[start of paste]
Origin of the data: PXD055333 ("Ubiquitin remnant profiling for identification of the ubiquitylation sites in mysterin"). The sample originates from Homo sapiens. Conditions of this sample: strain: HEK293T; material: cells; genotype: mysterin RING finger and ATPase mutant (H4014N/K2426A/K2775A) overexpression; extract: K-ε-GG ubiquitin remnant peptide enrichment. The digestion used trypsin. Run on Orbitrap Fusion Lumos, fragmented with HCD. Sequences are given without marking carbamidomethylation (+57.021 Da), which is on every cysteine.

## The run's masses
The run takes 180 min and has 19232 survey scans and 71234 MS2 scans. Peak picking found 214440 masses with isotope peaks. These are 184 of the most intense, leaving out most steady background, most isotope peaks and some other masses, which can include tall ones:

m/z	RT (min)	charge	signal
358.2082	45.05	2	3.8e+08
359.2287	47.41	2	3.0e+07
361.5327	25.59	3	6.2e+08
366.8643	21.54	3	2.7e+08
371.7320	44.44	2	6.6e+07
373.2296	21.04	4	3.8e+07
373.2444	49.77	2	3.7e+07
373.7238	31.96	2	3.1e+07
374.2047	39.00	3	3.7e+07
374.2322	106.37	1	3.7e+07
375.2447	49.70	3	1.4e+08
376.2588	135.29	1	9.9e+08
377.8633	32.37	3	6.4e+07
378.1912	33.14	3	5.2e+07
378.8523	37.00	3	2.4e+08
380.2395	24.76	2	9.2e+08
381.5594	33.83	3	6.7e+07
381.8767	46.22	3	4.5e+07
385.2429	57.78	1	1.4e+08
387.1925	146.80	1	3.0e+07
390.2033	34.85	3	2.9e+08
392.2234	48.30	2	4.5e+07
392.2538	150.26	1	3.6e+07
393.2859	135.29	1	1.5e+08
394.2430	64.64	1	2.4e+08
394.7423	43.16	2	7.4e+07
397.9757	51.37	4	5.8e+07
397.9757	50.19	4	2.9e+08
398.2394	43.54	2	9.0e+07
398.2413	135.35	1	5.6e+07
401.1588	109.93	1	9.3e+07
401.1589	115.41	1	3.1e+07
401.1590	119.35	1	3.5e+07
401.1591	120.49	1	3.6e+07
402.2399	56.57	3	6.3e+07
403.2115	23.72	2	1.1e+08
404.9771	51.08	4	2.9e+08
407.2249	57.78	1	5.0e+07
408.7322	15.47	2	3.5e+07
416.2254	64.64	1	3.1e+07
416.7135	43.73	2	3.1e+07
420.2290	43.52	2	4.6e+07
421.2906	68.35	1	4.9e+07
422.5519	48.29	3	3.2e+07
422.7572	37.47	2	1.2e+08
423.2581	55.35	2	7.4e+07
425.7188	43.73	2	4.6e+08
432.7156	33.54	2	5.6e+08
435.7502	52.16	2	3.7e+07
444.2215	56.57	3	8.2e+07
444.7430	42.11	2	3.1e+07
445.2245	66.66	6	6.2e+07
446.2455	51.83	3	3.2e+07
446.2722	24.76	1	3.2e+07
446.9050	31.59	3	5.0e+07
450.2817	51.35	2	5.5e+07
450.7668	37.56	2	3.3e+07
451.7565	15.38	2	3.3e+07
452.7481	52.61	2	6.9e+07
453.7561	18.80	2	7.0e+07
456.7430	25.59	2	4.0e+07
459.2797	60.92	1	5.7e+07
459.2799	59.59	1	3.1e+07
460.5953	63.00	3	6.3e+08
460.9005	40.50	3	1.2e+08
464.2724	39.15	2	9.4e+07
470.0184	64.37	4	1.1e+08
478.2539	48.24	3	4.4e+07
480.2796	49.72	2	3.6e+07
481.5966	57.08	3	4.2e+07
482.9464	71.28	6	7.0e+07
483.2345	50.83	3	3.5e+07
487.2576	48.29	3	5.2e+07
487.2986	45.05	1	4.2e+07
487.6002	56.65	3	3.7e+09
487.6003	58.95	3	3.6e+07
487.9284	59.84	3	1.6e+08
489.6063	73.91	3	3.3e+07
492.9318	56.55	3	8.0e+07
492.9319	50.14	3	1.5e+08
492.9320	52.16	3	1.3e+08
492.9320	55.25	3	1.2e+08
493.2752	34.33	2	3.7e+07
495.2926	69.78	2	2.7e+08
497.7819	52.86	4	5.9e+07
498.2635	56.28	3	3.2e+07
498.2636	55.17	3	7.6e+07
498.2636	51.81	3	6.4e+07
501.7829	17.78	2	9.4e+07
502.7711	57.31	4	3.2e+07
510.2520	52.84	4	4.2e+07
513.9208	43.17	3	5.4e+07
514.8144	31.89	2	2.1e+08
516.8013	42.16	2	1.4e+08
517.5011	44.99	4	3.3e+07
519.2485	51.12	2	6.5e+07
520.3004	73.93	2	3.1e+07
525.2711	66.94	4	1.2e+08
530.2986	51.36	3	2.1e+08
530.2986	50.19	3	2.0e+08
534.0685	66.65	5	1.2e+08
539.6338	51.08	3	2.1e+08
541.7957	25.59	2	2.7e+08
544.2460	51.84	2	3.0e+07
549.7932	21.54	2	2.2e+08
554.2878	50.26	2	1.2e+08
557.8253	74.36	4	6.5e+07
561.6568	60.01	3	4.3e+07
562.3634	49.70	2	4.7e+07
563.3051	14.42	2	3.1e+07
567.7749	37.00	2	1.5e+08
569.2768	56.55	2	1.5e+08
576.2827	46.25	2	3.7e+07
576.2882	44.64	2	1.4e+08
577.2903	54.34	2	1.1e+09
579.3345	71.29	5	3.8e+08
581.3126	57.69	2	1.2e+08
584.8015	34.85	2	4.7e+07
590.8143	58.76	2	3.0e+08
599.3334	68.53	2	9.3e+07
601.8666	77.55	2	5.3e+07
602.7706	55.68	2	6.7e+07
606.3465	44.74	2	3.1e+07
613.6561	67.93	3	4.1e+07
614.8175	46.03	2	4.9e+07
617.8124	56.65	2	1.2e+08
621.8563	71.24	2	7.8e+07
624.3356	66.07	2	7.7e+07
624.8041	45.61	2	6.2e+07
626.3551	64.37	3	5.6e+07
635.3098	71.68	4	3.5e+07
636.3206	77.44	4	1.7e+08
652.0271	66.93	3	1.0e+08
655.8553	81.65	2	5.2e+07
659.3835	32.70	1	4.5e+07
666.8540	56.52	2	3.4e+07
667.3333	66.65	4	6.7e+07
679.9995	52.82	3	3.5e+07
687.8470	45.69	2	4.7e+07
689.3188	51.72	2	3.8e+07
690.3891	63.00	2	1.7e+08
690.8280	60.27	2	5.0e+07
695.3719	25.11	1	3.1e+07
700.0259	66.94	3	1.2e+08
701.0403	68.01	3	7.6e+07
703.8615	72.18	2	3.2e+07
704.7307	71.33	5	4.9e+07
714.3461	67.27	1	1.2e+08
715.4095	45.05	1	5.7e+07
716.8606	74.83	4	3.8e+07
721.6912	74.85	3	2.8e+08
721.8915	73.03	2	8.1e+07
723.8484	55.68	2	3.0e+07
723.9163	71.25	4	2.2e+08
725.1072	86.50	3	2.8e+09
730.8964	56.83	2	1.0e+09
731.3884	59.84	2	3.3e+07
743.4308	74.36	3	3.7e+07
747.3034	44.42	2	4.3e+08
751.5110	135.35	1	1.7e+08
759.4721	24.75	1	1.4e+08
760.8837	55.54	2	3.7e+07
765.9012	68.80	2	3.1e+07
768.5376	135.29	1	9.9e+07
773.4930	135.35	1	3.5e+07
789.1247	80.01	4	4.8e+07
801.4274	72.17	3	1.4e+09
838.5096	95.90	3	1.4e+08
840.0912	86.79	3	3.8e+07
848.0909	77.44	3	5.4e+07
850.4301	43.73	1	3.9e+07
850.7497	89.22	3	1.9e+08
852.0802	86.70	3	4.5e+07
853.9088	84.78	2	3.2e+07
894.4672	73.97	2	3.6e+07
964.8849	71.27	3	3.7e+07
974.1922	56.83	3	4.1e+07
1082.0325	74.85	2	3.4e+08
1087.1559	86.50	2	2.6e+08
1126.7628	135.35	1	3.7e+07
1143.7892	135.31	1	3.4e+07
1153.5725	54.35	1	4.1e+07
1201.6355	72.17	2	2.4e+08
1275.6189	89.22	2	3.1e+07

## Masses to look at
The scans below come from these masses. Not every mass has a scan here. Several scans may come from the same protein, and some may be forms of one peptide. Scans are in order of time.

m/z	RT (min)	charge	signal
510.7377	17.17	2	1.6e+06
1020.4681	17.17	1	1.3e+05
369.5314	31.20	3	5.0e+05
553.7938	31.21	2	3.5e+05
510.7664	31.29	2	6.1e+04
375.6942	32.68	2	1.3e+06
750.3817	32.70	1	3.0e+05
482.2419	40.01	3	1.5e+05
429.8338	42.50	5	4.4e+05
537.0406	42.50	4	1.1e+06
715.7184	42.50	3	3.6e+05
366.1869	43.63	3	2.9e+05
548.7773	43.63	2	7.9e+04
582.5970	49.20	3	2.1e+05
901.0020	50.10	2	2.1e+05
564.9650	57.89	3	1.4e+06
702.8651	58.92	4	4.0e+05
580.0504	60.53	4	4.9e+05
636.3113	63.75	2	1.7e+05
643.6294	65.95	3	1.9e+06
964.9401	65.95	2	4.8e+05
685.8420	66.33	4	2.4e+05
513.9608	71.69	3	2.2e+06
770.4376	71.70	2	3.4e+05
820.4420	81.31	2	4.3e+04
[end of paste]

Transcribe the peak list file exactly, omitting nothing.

Origin of the data: PXD055333 ("Ubiquitin remnant profiling for identification of the ubiquitylation sites in mysterin"). The sample originates from Homo sapiens. Conditions of this sample: strain: HEK293T; material: cells; genotype: mysterin RING finger and ATPase mutant (H4014N/K2426A/K2775A) overexpression; extract: K-ε-GG ubiquitin remnant peptide enrichment. The digestion used trypsin. Run on Orbitrap Fusion Lumos, fragmented with HCD. Sequences are given without marking carbamidomethylation (+57.021 Da), which is on every cysteine.

## The run's masses
The run takes 180 min and has 19232 survey scans and 71234 MS2 scans. Peak picking found 214440 masses with isotope peaks. These are 184 of the most intense, leaving out most steady background, most isotope peaks and some other masses, which can include tall ones:

m/z	RT (min)	charge	signal
358.2082	45.05	2	3.8e+08
359.2287	47.41	2	3.0e+07
361.5327	25.59	3	6.2e+08
366.8643	21.54	3	2.7e+08
371.7320	44.44	2	6.6e+07
373.2296	21.04	4	3.8e+07
373.2444	49.77	2	3.7e+07
373.7238	31.96	2	3.1e+07
374.2047	39.00	3	3.7e+07
374.2322	106.37	1	3.7e+07
375.2447	49.70	3	1.4e+08
376.2588	135.29	1	9.9e+08
377.8633	32.37	3	6.4e+07
378.1912	33.14	3	5.2e+07
378.8523	37.00	3	2.4e+08
380.2395	24.76	2	9.2e+08
381.5594	33.83	3	6.7e+07
381.8767	46.22	3	4.5e+07
385.2429	57.78	1	1.4e+08
387.1925	146.80	1	3.0e+07
390.2033	34.85	3	2.9e+08
392.2234	48.30	2	4.5e+07
392.2538	150.26	1	3.6e+07
393.2859	135.29	1	1.5e+08
394.2430	64.64	1	2.4e+08
394.7423	43.16	2	7.4e+07
397.9757	51.37	4	5.8e+07
397.9757	50.19	4	2.9e+08
398.2394	43.54	2	9.0e+07
398.2413	135.35	1	5.6e+07
401.1588	109.93	1	9.3e+07
401.1589	115.41	1	3.1e+07
401.1590	119.35	1	3.5e+07
401.1591	120.49	1	3.6e+07
402.2399	56.57	3	6.3e+07
403.2115	23.72	2	1.1e+08
404.9771	51.08	4	2.9e+08
407.2249	57.78	1	5.0e+07
408.7322	15.47	2	3.5e+07
416.2254	64.64	1	3.1e+07
416.7135	43.73	2	3.1e+07
420.2290	43.52	2	4.6e+07
421.2906	68.35	1	4.9e+07
422.5519	48.29	3	3.2e+07
422.7572	37.47	2	1.2e+08
423.2581	55.35	2	7.4e+07
425.7188	43.73	2	4.6e+08
432.7156	33.54	2	5.6e+08
435.7502	52.16	2	3.7e+07
444.2215	56.57	3	8.2e+07
444.7430	42.11	2	3.1e+07
445.2245	66.66	6	6.2e+07
446.2455	51.83	3	3.2e+07
446.2722	24.76	1	3.2e+07
446.9050	31.59	3	5.0e+07
450.2817	51.35	2	5.5e+07
450.7668	37.56	2	3.3e+07
451.7565	15.38	2	3.3e+07
452.7481	52.61	2	6.9e+07
453.7561	18.80	2	7.0e+07
456.7430	25.59	2	4.0e+07
459.2797	60.92	1	5.7e+07
459.2799	59.59	1	3.1e+07
460.5953	63.00	3	6.3e+08
460.9005	40.50	3	1.2e+08
464.2724	39.15	2	9.4e+07
470.0184	64.37	4	1.1e+08
478.2539	48.24	3	4.4e+07
480.2796	49.72	2	3.6e+07
481.5966	57.08	3	4.2e+07
482.9464	71.28	6	7.0e+07
483.2345	50.83	3	3.5e+07
487.2576	48.29	3	5.2e+07
487.2986	45.05	1	4.2e+07
487.6002	56.65	3	3.7e+09
487.6003	58.95	3	3.6e+07
487.9284	59.84	3	1.6e+08
489.6063	73.91	3	3.3e+07
492.9318	56.55	3	8.0e+07
492.9319	50.14	3	1.5e+08
492.9320	52.16	3	1.3e+08
492.9320	55.25	3	1.2e+08
493.2752	34.33	2	3.7e+07
495.2926	69.78	2	2.7e+08
497.7819	52.86	4	5.9e+07
498.2635	56.28	3	3.2e+07
498.2636	55.17	3	7.6e+07
498.2636	51.81	3	6.4e+07
501.7829	17.78	2	9.4e+07
502.7711	57.31	4	3.2e+07
510.2520	52.84	4	4.2e+07
513.9208	43.17	3	5.4e+07
514.8144	31.89	2	2.1e+08
516.8013	42.16	2	1.4e+08
517.5011	44.99	4	3.3e+07
519.2485	51.12	2	6.5e+07
520.3004	73.93	2	3.1e+07
525.2711	66.94	4	1.2e+08
530.2986	51.36	3	2.1e+08
530.2986	50.19	3	2.0e+08
534.0685	66.65	5	1.2e+08
539.6338	51.08	3	2.1e+08
541.7957	25.59	2	2.7e+08
544.2460	51.84	2	3.0e+07
549.7932	21.54	2	2.2e+08
554.2878	50.26	2	1.2e+08
557.8253	74.36	4	6.5e+07
561.6568	60.01	3	4.3e+07
562.3634	49.70	2	4.7e+07
563.3051	14.42	2	3.1e+07
567.7749	37.00	2	1.5e+08
569.2768	56.55	2	1.5e+08
576.2827	46.25	2	3.7e+07
576.2882	44.64	2	1.4e+08
577.2903	54.34	2	1.1e+09
579.3345	71.29	5	3.8e+08
581.3126	57.69	2	1.2e+08
584.8015	34.85	2	4.7e+07
590.8143	58.76	2	3.0e+08
599.3334	68.53	2	9.3e+07
601.8666	77.55	2	5.3e+07
602.7706	55.68	2	6.7e+07
606.3465	44.74	2	3.1e+07
613.6561	67.93	3	4.1e+07
614.8175	46.03	2	4.9e+07
617.8124	56.65	2	1.2e+08
621.8563	71.24	2	7.8e+07
624.3356	66.07	2	7.7e+07
624.8041	45.61	2	6.2e+07
626.3551	64.37	3	5.6e+07
635.3098	71.68	4	3.5e+07
636.3206	77.44	4	1.7e+08
652.0271	66.93	3	1.0e+08
655.8553	81.65	2	5.2e+07
659.3835	32.70	1	4.5e+07
666.8540	56.52	2	3.4e+07
667.3333	66.65	4	6.7e+07
679.9995	52.82	3	3.5e+07
687.8470	45.69	2	4.7e+07
689.3188	51.72	2	3.8e+07
690.3891	63.00	2	1.7e+08
690.8280	60.27	2	5.0e+07
695.3719	25.11	1	3.1e+07
700.0259	66.94	3	1.2e+08
701.0403	68.01	3	7.6e+07
703.8615	72.18	2	3.2e+07
704.7307	71.33	5	4.9e+07
714.3461	67.27	1	1.2e+08
715.4095	45.05	1	5.7e+07
716.8606	74.83	4	3.8e+07
721.6912	74.85	3	2.8e+08
721.8915	73.03	2	8.1e+07
723.8484	55.68	2	3.0e+07
723.9163	71.25	4	2.2e+08
725.1072	86.50	3	2.8e+09
730.8964	56.83	2	1.0e+09
731.3884	59.84	2	3.3e+07
743.4308	74.36	3	3.7e+07
747.3034	44.42	2	4.3e+08
751.5110	135.35	1	1.7e+08
759.4721	24.75	1	1.4e+08
760.8837	55.54	2	3.7e+07
765.9012	68.80	2	3.1e+07
768.5376	135.29	1	9.9e+07
773.4930	135.35	1	3.5e+07
789.1247	80.01	4	4.8e+07
801.4274	72.17	3	1.4e+09
838.5096	95.90	3	1.4e+08
840.0912	86.79	3	3.8e+07
848.0909	77.44	3	5.4e+07
850.4301	43.73	1	3.9e+07
850.7497	89.22	3	1.9e+08
852.0802	86.70	3	4.5e+07
853.9088	84.78	2	3.2e+07
894.4672	73.97	2	3.6e+07
964.8849	71.27	3	3.7e+07
974.1922	56.83	3	4.1e+07
1082.0325	74.85	2	3.4e+08
1087.1559	86.50	2	2.6e+08
1126.7628	135.35	1	3.7e+07
1143.7892	135.31	1	3.4e+07
1153.5725	54.35	1	4.1e+07
1201.6355	72.17	2	2.4e+08
1275.6189	89.22	2	3.1e+07

## Masses to look at
The scans below come from these masses. Not every mass has a scan here. Several scans may come from the same protein, and some may be forms of one peptide. Scans are in order of time.

m/z	RT (min)	charge	signal
510.7377	17.17	2	1.6e+06
1020.4681	17.17	1	1.3e+05
369.5314	31.20	3	5.0e+05
553.7938	31.21	2	3.5e+05
510.7664	31.29	2	6.1e+04
375.6942	32.68	2	1.3e+06
750.3817	32.70	1	3.0e+05
482.2419	40.01	3	1.5e+05
429.8338	42.50	5	4.4e+05
537.0406	42.50	4	1.1e+06
715.7184	42.50	3	3.6e+05
366.1869	43.63	3	2.9e+05
548.7773	43.63	2	7.9e+04
582.5970	49.20	3	2.1e+05
901.0020	50.10	2	2.1e+05
564.9650	57.89	3	1.4e+06
702.8651	58.92	4	4.0e+05
580.0504	60.53	4	4.9e+05
636.3113	63.75	2	1.7e+05
643.6294	65.95	3	1.9e+06
964.9401	65.95	2	4.8e+05
685.8420	66.33	4	2.4e+05
513.9608	71.69	3	2.2e+06
770.4376	71.70	2	3.4e+05
820.4420	81.31	2	4.3e+04